author = "{D'Olivo Cordero}, Juan and Malcolm Mcculloch and S.M. Eggins and Julie Trotter",
    year = "2015",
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    doi = "10.5194/bg-12-1223-2015",
    language = "English",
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    pages = "1223--1236",
    journal = "Biogeosciences",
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    }

    TY - JOUR

    T1 - Coral records of reef-water pH across the central Great Barrier Reef, Australia: Assessing the influence of river runoff on inshore reefs

    AU - D'Olivo Cordero, Juan

    AU - Mcculloch, Malcolm

    AU - Eggins, S.M.

    AU - Trotter, Julie

    PY - 2015/2/25

    Y1 - 2015/2/25

    N2 - © Author(s) 2015. The boron isotopic (δ11Bcarb) compositions of long-lived Porites coral are used to reconstruct reef-water pH across the central Great Barrier Reef (GBR) and assess the impact of river runoff on inshore reefs. For the period from 1940 to 2009, corals from both inner- and mid-shelf sites exhibit the same overall decrease in δ11Bcarb of 0.086 ± 0.033 ‰ per decade, equivalent to a decline in seawater pH (pHsw) of ∼0.017 ± 0.007 pH units per decade. This decline is consistent with the long-term effects of ocean acidification based on estimates of CO2 uptake by surface waters due to rising atmospheric levels. We also find that, compared to the mid-shelf corals, the δ11Bcarb compositions of inner-shelf corals subject to river discharge events have higher and more variable values, and hence higher inferred pHsw values. These higher δ11Bcarb values of inner-shelf corals are particularly evident during wet years, despite river waters having lower pH. The main effect of river discharge on reef-water carbonate chemistry thus appears to be from reduced aragonite saturation state and higher nutrients driving increased phytoplankton productivity, resulting in the drawdown of pCO2 and increase in pHsw. Increased primary production therefore has the potential to counter the more transient effects of low-pH river water (pHrw) discharged into near-shore environments. Importantly, however, inshore reefs also show a consistent pattern of sharply declining coral growth that coincides with periods of high river discharge. This occurs despite these reefs having higher pHsw, demonstrating the overriding importance of local reef-water quality and reduced aragonite saturation state on coral reef health.

    AB - © Author(s) 2015. The boron isotopic (δ11Bcarb) compositions of long-lived Porites coral are used to reconstruct reef-water pH across the central Great Barrier Reef (GBR) and assess the impact of river runoff on inshore reefs. For the period from 1940 to 2009, corals from both inner- and mid-shelf sites exhibit the same overall decrease in δ11Bcarb of 0.086 ± 0.033 ‰ per decade, equivalent to a decline in seawater pH (pHsw) of ∼0.017 ± 0.007 pH units per decade. This decline is consistent with the long-term effects of ocean acidification based on estimates of CO2 uptake by surface waters due to rising atmospheric levels. We also find that, compared to the mid-shelf corals, the δ11Bcarb compositions of inner-shelf corals subject to river discharge events have higher and more variable values, and hence higher inferred pHsw values. These higher δ11Bcarb values of inner-shelf corals are particularly evident during wet years, despite river waters having lower pH. The main effect of river discharge on reef-water carbonate chemistry thus appears to be from reduced aragonite saturation state and higher nutrients driving increased phytoplankton productivity, resulting in the drawdown of pCO2 and increase in pHsw. Increased primary production therefore has the potential to counter the more transient effects of low-pH river water (pHrw) discharged into near-shore environments. Importantly, however, inshore reefs also show a consistent pattern of sharply declining coral growth that coincides with periods of high river discharge. This occurs despite these reefs having higher pHsw, demonstrating the overriding importance of local reef-water quality and reduced aragonite saturation state on coral reef health.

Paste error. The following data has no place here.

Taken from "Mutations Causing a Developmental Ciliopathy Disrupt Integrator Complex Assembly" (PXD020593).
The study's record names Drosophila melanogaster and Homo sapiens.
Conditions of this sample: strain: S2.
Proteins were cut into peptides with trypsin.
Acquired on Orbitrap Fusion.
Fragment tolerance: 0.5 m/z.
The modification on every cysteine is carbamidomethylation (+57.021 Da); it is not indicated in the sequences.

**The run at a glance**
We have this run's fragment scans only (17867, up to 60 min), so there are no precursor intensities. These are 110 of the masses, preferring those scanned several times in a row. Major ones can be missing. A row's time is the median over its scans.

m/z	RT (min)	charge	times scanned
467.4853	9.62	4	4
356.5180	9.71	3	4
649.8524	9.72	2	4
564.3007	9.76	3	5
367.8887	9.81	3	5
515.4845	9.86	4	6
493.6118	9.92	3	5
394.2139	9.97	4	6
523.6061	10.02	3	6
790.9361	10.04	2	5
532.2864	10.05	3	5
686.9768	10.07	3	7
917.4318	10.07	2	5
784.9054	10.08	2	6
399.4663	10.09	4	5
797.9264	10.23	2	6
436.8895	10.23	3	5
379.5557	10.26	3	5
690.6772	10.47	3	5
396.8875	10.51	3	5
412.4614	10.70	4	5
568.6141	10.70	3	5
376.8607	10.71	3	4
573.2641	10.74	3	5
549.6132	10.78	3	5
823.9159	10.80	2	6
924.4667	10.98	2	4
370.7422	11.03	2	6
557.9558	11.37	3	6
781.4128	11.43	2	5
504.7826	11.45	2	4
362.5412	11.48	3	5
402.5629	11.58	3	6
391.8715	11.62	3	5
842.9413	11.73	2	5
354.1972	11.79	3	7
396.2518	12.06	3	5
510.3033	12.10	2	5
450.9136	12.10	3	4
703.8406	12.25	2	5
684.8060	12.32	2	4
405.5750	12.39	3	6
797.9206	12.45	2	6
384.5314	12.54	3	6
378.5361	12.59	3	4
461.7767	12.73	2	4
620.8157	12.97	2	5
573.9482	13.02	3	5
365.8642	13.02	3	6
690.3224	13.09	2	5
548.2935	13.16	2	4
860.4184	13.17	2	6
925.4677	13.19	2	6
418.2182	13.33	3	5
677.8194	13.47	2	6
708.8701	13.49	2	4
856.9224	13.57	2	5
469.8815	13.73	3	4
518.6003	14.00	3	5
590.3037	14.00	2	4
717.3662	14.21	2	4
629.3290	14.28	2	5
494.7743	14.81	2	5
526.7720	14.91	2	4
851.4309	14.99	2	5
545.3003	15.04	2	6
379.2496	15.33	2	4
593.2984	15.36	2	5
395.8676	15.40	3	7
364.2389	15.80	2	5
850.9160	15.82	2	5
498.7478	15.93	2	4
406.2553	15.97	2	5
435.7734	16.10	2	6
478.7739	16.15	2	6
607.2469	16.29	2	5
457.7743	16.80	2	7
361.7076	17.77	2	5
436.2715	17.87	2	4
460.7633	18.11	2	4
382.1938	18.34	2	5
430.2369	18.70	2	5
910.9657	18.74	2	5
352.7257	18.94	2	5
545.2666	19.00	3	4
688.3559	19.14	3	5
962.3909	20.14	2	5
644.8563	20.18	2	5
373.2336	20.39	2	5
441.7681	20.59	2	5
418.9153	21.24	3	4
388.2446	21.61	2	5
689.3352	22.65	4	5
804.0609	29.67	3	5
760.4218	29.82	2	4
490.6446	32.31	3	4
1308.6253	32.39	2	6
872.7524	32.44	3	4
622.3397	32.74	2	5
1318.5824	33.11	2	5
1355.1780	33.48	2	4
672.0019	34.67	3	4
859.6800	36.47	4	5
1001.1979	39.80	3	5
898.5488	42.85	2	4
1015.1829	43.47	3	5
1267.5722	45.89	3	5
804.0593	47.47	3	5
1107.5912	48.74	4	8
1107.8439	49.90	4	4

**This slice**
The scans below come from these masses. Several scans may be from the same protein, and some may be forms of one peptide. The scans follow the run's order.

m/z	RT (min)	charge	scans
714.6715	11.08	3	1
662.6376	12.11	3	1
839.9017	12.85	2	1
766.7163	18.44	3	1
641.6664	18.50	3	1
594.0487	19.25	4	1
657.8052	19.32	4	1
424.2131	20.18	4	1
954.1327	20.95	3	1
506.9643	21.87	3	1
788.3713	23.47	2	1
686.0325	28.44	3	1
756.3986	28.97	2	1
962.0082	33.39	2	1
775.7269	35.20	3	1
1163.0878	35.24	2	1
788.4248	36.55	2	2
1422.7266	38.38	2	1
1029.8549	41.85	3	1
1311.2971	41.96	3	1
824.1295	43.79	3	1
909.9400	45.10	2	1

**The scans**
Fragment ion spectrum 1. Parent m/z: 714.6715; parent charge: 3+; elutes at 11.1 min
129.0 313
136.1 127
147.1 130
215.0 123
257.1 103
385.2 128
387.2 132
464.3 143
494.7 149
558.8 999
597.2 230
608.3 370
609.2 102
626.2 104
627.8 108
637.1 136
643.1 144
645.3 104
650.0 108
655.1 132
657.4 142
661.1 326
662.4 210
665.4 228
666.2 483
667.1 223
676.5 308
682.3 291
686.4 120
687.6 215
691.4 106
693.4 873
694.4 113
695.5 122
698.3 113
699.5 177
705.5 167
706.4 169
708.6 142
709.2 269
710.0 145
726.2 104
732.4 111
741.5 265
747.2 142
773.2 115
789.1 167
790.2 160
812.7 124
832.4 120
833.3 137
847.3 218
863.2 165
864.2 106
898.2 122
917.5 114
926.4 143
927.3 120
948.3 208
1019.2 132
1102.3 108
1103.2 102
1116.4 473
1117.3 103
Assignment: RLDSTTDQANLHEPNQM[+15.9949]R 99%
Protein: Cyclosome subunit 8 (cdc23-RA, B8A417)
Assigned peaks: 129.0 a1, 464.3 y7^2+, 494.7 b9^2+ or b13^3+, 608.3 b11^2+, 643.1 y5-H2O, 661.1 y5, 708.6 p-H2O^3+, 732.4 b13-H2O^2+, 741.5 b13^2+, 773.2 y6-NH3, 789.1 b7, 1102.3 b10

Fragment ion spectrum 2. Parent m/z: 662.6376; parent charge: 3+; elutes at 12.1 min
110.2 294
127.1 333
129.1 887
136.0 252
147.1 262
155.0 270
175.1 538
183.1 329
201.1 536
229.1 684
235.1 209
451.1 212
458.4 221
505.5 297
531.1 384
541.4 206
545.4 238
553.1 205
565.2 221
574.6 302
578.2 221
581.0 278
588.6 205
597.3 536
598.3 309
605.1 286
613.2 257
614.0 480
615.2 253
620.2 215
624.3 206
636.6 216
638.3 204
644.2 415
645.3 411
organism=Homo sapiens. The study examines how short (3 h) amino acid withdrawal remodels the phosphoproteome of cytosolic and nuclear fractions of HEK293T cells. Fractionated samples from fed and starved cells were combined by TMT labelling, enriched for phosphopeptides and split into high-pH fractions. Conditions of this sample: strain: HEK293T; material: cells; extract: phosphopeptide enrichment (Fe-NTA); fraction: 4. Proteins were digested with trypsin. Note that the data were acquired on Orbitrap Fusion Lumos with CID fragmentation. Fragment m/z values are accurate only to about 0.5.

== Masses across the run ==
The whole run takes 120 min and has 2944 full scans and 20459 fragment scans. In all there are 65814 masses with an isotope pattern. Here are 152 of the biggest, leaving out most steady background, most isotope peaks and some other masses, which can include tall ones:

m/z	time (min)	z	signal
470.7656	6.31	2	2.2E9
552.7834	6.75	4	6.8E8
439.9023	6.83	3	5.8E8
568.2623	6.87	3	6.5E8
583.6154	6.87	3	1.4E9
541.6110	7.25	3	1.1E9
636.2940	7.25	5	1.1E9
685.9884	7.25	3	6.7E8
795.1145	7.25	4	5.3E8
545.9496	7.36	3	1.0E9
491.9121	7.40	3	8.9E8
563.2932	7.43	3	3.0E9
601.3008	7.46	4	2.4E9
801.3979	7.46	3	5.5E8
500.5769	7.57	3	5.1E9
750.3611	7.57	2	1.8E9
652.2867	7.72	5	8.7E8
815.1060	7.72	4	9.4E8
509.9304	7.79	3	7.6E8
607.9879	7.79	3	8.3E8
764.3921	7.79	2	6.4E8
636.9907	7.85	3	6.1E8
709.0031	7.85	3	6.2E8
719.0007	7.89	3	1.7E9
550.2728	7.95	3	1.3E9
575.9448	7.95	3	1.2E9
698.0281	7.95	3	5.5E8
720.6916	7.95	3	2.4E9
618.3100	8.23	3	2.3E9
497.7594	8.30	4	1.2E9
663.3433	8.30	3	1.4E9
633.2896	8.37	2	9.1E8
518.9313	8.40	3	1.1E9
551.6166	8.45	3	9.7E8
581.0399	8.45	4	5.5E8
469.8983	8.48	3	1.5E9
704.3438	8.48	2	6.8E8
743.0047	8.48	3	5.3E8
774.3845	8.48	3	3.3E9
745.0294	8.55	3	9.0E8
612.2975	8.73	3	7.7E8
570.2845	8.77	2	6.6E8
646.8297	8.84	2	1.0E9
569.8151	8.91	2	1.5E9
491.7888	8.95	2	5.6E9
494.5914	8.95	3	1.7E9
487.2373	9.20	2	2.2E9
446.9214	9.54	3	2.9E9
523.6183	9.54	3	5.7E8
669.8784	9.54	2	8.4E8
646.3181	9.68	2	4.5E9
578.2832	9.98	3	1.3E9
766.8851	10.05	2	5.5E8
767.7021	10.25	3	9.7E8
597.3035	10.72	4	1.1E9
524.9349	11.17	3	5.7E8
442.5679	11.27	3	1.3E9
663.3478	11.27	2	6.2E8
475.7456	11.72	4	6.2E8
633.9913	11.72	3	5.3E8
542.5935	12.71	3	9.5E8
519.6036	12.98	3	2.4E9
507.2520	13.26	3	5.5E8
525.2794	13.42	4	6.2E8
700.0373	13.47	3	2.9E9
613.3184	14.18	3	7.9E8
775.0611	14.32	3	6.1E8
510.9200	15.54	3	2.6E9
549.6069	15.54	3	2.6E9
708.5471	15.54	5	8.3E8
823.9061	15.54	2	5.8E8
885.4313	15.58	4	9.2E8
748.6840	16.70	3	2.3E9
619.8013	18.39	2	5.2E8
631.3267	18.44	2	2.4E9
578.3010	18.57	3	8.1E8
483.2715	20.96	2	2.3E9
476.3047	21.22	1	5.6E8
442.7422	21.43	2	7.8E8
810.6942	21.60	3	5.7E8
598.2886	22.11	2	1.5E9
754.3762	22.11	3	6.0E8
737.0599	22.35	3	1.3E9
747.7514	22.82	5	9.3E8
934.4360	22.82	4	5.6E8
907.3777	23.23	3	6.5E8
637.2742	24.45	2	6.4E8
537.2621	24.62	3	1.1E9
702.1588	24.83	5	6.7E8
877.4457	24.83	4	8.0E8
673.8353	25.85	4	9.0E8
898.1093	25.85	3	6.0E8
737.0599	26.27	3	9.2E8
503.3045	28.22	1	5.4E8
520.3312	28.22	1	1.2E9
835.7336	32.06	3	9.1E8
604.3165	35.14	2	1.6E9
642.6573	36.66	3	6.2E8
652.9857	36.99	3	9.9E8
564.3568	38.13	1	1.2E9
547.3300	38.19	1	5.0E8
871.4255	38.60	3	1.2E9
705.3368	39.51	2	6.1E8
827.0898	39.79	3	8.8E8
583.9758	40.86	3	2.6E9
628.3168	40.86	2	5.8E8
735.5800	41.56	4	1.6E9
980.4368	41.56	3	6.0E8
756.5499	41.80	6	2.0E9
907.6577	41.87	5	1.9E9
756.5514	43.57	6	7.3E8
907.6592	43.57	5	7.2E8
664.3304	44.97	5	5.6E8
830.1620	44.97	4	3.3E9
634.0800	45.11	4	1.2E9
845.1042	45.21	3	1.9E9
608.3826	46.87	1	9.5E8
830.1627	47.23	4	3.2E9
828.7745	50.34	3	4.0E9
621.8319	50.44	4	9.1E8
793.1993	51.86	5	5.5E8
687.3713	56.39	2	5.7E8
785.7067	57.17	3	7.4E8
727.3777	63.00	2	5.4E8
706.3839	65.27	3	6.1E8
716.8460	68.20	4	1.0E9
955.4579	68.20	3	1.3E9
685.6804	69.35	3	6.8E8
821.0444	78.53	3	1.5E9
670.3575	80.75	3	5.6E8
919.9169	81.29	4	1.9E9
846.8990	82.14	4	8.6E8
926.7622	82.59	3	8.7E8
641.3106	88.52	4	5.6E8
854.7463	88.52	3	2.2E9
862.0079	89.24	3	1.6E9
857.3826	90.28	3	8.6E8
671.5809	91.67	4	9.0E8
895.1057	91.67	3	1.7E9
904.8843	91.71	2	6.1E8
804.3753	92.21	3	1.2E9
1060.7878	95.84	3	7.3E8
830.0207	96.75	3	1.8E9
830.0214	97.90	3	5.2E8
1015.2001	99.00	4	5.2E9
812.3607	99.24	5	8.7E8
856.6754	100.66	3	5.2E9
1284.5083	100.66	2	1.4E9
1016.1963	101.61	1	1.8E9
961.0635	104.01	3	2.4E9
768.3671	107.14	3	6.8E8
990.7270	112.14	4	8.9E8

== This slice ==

U2 - 10.5194/bg-12-1223-2015

    DO - 10.5194/bg-12-1223-2015

    M3 - Article

    VL - 12

    SP - 1223

    EP - 1236

    JO - Biogeosciences

    JF - Biogeosciences

    SN - 1726-4170

    IS - 4

    ER -